December 5, 2020 - 9:00 pm
Forty-five years ago, on Nov. 29, 1975, the Individuals with Disabilities Education Act (IDEA) was signed into law. As we celebrate this milestone, students who receive special education services face a situation unlike at any time in the four and half decades since the law was signed.
None of the parents, self-advocates and educators who fought for special education services on that day imagined the challenges to a “free appropriate public education” from a pandemic. Over the past nine months, the challenges schools have faced because of COVID-19 have created uncertainty for families of children throughout Nevada, especially those with disabilities.
Educators and parents alike are faced with difficult choices and must weigh the risk of contracting COVID-19 over going back into the school building. A significant number of students with disabilities are at greater risk for COVID. Virtual learning and other social distancing measures as recommended by the Centers for Disease Control and Prevention and other experts must be in place to ensure the safety of students with disabilities and school personnel.
The foundation of IDEA is to develop an individualized educational program that meets each student’s unique needs. In addition, Nevada statutes and administrative code include standards for special education. School districts across Nevada have implemented their own reopening plans and taken different approaches for the roughly 63,000 students with disabilities in our state.
Our focus is not on a call to re-open schools or for a one-size-fits-all approach. Instead, our emphasis is that students with disabilities should be provided quality services that meet their educational needs. Ultimately, IDEA is not in lockdown. The obligation of school districts to provide services to students with disabilities has not decreased and continues without any change.
Last month, the Nevada Department of Education’s Office of Inclusive Education created guidance to assist districts in their responsibilities under IDEA during the pandemic. The guidance identifies that “it is uncontroverted that the mandates of the IDEA and (Nevada law) must drive all decision-making with regard to the provision of a free appropriate public education to each student with a disability during these unprecedented times.”
Unfortunately, our organizations have heard too many stories related to the lack of access to federally mandated services and supports outlined on each child’s individualized education program. School districts must ensure their commitment to the law or students will continue to be denied access to the general education curriculum, specialized instruction, related services, adaptive equipment, assistive technology and effective communication supports.
With the pandemic continuing into the foreseeable future, our organizations recommend the following:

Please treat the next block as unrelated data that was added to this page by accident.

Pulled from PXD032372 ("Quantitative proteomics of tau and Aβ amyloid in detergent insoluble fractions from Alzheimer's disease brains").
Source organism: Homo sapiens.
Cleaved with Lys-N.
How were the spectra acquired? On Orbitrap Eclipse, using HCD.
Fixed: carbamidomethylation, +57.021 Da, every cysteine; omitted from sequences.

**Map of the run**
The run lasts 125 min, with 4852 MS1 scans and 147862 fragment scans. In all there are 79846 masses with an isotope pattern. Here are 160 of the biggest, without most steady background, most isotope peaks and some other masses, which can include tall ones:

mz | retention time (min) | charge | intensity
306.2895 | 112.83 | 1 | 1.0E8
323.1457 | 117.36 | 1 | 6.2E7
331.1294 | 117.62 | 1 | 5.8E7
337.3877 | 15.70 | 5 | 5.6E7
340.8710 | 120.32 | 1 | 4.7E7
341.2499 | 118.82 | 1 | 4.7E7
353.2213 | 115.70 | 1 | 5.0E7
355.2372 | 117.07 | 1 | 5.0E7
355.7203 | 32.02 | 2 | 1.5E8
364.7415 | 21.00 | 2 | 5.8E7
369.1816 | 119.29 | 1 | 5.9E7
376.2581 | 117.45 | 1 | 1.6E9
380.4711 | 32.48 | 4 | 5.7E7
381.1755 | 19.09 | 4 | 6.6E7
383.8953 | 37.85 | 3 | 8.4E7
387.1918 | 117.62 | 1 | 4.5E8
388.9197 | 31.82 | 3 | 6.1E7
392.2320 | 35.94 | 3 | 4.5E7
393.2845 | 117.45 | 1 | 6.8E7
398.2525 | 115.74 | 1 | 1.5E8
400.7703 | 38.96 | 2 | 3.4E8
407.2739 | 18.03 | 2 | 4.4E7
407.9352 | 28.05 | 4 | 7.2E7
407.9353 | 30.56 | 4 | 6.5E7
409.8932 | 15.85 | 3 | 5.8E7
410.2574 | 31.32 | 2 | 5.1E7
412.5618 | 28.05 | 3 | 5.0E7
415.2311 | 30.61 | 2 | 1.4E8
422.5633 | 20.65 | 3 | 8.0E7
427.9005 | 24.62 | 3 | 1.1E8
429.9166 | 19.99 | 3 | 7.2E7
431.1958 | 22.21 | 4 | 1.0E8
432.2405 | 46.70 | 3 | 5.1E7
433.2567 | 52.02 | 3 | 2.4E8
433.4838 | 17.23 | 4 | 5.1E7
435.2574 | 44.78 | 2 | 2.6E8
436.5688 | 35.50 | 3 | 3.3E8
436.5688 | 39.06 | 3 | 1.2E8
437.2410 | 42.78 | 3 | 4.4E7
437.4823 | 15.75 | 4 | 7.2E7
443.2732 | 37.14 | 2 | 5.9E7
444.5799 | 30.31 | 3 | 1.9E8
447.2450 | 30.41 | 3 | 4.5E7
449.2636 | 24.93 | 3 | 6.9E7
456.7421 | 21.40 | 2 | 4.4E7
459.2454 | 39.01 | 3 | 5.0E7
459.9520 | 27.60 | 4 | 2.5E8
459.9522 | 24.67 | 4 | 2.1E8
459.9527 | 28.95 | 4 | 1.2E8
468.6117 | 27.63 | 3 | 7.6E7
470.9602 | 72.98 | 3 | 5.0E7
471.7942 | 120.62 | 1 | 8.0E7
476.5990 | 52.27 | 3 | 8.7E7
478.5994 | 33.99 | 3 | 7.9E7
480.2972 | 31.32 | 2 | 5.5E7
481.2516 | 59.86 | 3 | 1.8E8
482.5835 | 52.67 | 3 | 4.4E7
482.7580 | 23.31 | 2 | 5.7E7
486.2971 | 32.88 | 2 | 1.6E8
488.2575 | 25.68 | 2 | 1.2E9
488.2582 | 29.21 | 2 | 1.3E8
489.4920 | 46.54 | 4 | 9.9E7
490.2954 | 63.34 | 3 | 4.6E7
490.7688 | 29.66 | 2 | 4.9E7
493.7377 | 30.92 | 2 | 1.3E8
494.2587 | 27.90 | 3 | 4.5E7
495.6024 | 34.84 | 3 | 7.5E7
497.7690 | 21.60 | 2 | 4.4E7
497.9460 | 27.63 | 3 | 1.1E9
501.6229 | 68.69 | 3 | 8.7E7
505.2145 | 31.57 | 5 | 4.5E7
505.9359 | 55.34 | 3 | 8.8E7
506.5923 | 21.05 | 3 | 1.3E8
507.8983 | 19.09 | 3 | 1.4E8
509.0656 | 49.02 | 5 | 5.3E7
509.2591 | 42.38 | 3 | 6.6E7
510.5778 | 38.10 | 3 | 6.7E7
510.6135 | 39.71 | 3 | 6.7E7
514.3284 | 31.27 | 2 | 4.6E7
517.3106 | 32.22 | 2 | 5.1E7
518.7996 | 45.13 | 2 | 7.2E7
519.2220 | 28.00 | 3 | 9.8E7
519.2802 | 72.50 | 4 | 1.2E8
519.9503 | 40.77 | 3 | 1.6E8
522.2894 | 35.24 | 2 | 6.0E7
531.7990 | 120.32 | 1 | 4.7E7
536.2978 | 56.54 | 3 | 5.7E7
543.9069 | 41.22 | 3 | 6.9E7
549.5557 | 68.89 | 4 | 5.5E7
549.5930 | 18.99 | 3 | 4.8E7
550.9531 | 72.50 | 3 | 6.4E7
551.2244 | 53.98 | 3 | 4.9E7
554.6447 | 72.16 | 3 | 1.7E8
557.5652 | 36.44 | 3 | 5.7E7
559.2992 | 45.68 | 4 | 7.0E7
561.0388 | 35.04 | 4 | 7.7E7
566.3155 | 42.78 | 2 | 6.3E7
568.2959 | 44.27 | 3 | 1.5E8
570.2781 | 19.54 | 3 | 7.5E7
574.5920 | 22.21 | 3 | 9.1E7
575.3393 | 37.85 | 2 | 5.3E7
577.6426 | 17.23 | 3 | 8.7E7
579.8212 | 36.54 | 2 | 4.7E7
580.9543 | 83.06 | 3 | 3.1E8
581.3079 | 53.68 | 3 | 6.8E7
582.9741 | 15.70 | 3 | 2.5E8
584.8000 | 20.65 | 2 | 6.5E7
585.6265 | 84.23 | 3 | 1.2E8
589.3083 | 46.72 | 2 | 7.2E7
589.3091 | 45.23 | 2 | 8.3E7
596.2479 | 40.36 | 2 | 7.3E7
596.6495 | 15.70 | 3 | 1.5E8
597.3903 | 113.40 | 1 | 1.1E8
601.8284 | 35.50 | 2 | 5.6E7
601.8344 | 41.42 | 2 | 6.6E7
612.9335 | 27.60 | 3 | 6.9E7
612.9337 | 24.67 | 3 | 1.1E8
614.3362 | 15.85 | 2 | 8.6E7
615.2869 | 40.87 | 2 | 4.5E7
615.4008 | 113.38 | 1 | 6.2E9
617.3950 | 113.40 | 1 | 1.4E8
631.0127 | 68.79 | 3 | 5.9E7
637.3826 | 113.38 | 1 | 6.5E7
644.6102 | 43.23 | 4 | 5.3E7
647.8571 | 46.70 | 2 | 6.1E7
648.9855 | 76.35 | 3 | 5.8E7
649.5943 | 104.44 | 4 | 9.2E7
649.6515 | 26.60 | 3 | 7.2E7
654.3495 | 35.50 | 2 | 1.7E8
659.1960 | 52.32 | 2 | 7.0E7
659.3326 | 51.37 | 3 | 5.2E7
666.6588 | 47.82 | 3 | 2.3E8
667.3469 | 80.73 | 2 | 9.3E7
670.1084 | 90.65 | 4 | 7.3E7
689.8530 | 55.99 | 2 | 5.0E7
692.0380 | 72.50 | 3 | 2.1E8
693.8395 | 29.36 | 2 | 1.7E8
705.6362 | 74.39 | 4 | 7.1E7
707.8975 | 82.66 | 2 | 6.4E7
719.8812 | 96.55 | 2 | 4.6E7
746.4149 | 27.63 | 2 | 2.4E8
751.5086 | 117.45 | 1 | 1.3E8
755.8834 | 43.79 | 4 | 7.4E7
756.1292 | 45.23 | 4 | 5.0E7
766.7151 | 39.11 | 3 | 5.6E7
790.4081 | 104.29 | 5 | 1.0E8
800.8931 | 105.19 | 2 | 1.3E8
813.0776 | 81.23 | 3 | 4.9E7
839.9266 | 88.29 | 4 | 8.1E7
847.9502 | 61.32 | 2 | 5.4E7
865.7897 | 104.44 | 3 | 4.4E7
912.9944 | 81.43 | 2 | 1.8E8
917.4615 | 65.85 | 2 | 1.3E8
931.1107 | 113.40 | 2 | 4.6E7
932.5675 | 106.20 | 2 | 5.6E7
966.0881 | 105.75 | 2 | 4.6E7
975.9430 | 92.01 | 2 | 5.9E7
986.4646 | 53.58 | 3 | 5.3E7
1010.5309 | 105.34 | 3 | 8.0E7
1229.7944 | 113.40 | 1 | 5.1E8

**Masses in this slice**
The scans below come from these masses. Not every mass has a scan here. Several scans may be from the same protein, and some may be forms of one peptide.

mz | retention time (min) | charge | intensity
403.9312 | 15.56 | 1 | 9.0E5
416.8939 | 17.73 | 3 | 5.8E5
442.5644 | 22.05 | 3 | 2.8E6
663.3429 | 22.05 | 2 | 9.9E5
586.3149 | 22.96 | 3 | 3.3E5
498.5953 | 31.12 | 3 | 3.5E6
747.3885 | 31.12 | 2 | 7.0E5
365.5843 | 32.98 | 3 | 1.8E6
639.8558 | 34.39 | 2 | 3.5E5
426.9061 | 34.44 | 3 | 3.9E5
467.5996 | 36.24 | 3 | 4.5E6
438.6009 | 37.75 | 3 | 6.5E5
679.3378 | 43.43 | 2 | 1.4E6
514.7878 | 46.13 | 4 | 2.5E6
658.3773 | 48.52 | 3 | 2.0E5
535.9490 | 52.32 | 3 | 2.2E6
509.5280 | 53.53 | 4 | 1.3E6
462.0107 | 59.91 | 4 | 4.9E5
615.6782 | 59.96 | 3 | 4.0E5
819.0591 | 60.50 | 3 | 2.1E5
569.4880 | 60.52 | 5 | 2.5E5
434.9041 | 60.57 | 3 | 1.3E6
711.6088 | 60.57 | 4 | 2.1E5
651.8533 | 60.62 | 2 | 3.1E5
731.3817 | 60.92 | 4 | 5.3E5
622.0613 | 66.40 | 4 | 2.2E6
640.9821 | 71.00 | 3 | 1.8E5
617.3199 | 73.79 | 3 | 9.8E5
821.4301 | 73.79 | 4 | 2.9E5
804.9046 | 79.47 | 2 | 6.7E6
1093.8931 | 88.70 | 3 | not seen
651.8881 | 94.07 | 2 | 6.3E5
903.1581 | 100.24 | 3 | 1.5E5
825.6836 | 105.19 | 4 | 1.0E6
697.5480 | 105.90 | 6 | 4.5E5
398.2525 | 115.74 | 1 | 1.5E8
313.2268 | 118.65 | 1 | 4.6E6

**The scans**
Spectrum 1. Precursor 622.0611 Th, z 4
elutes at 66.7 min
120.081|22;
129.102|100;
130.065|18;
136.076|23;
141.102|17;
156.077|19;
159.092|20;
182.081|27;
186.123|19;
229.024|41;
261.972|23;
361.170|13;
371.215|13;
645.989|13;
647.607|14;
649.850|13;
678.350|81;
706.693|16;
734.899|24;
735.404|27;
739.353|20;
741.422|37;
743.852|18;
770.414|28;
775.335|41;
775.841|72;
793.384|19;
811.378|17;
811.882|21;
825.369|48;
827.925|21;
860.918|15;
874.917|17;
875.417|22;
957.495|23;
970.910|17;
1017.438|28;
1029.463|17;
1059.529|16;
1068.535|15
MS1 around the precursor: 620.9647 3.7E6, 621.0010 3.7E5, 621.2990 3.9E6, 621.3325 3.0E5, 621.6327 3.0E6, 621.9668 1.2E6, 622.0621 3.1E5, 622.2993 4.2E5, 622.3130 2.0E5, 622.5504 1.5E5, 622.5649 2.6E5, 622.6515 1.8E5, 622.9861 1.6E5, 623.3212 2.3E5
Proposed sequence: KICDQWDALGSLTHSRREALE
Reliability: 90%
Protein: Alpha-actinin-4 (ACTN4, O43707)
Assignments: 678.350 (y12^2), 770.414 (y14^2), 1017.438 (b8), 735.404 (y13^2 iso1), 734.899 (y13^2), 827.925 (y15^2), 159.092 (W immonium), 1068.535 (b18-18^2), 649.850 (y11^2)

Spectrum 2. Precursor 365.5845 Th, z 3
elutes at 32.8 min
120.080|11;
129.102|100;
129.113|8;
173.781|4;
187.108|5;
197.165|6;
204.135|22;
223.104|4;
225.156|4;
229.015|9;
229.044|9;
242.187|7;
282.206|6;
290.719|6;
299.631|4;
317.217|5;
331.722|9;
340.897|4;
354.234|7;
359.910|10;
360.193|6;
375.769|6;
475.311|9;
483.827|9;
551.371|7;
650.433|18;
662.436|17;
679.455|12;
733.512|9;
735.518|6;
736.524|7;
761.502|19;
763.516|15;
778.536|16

— Value creativity and collaboration to ensure compliance and quality support services: When educational services are not working, schools must make sure that students with disabilities do not bear the consequences. If virtual learning is not effective, schools will need to be creative and collaborate with parents to meet the individualized needs of students. Regular communication among parents, students and educators is essential to address concerns.
— Ensure compensatory services: School districts should take affirmative steps to ensure compensatory education for all students with disabilities. Whether remote or hybrid learning, quality and accessible education is necessary to include ample direct instruction. Under IDEA, children with disabilities are eligible for compensatory services to make up for any failures to provide an appropriate education.
— Protect civil rights and access to dispute resolution mechanisms: Civil rights of students with disabilities and their families remain in place. Schools must continue to honor these rights and offer the related services, instruction and accommodations. The options under IDEA to resolve disputes also remain in place — mediation, state complaint and due process complaint procedures should be accessible to parents.
— Enhance policies to have consistency related to workload, homework submission and attendance: The transition to virtual and hybrid learning has been an incredible challenge for families and students. Over the past nine months, students have often been punished for circumstances beyond their control. Policies that are tailored to support students during this time will improve overall performance and reduce stress.
— Use compassion: Lastly, a compassionate approach can produce meaningful educational outcomes. With the substantial impact of a pandemic that has resulted in loss for far too many and placed some of the most vulnerable in our community in danger, an effort to exercise compassion is essential for students and educators.
Ultimately, at the end of each school day, if we are able to work together as a team and as a community, our students will both continue to receive a quality education and remain safe from the virus.
— Karen Taycher is executive director of Nevada PEP; Tamika Shauntee is legal advocacy coordinator for the ACLU of Nevada. This essay was also signed by Jack Mayes, executive director of the Nevada Disability Advocacy and Law Center, and Alex Cherup, staff attorney for Nevada Legal Services.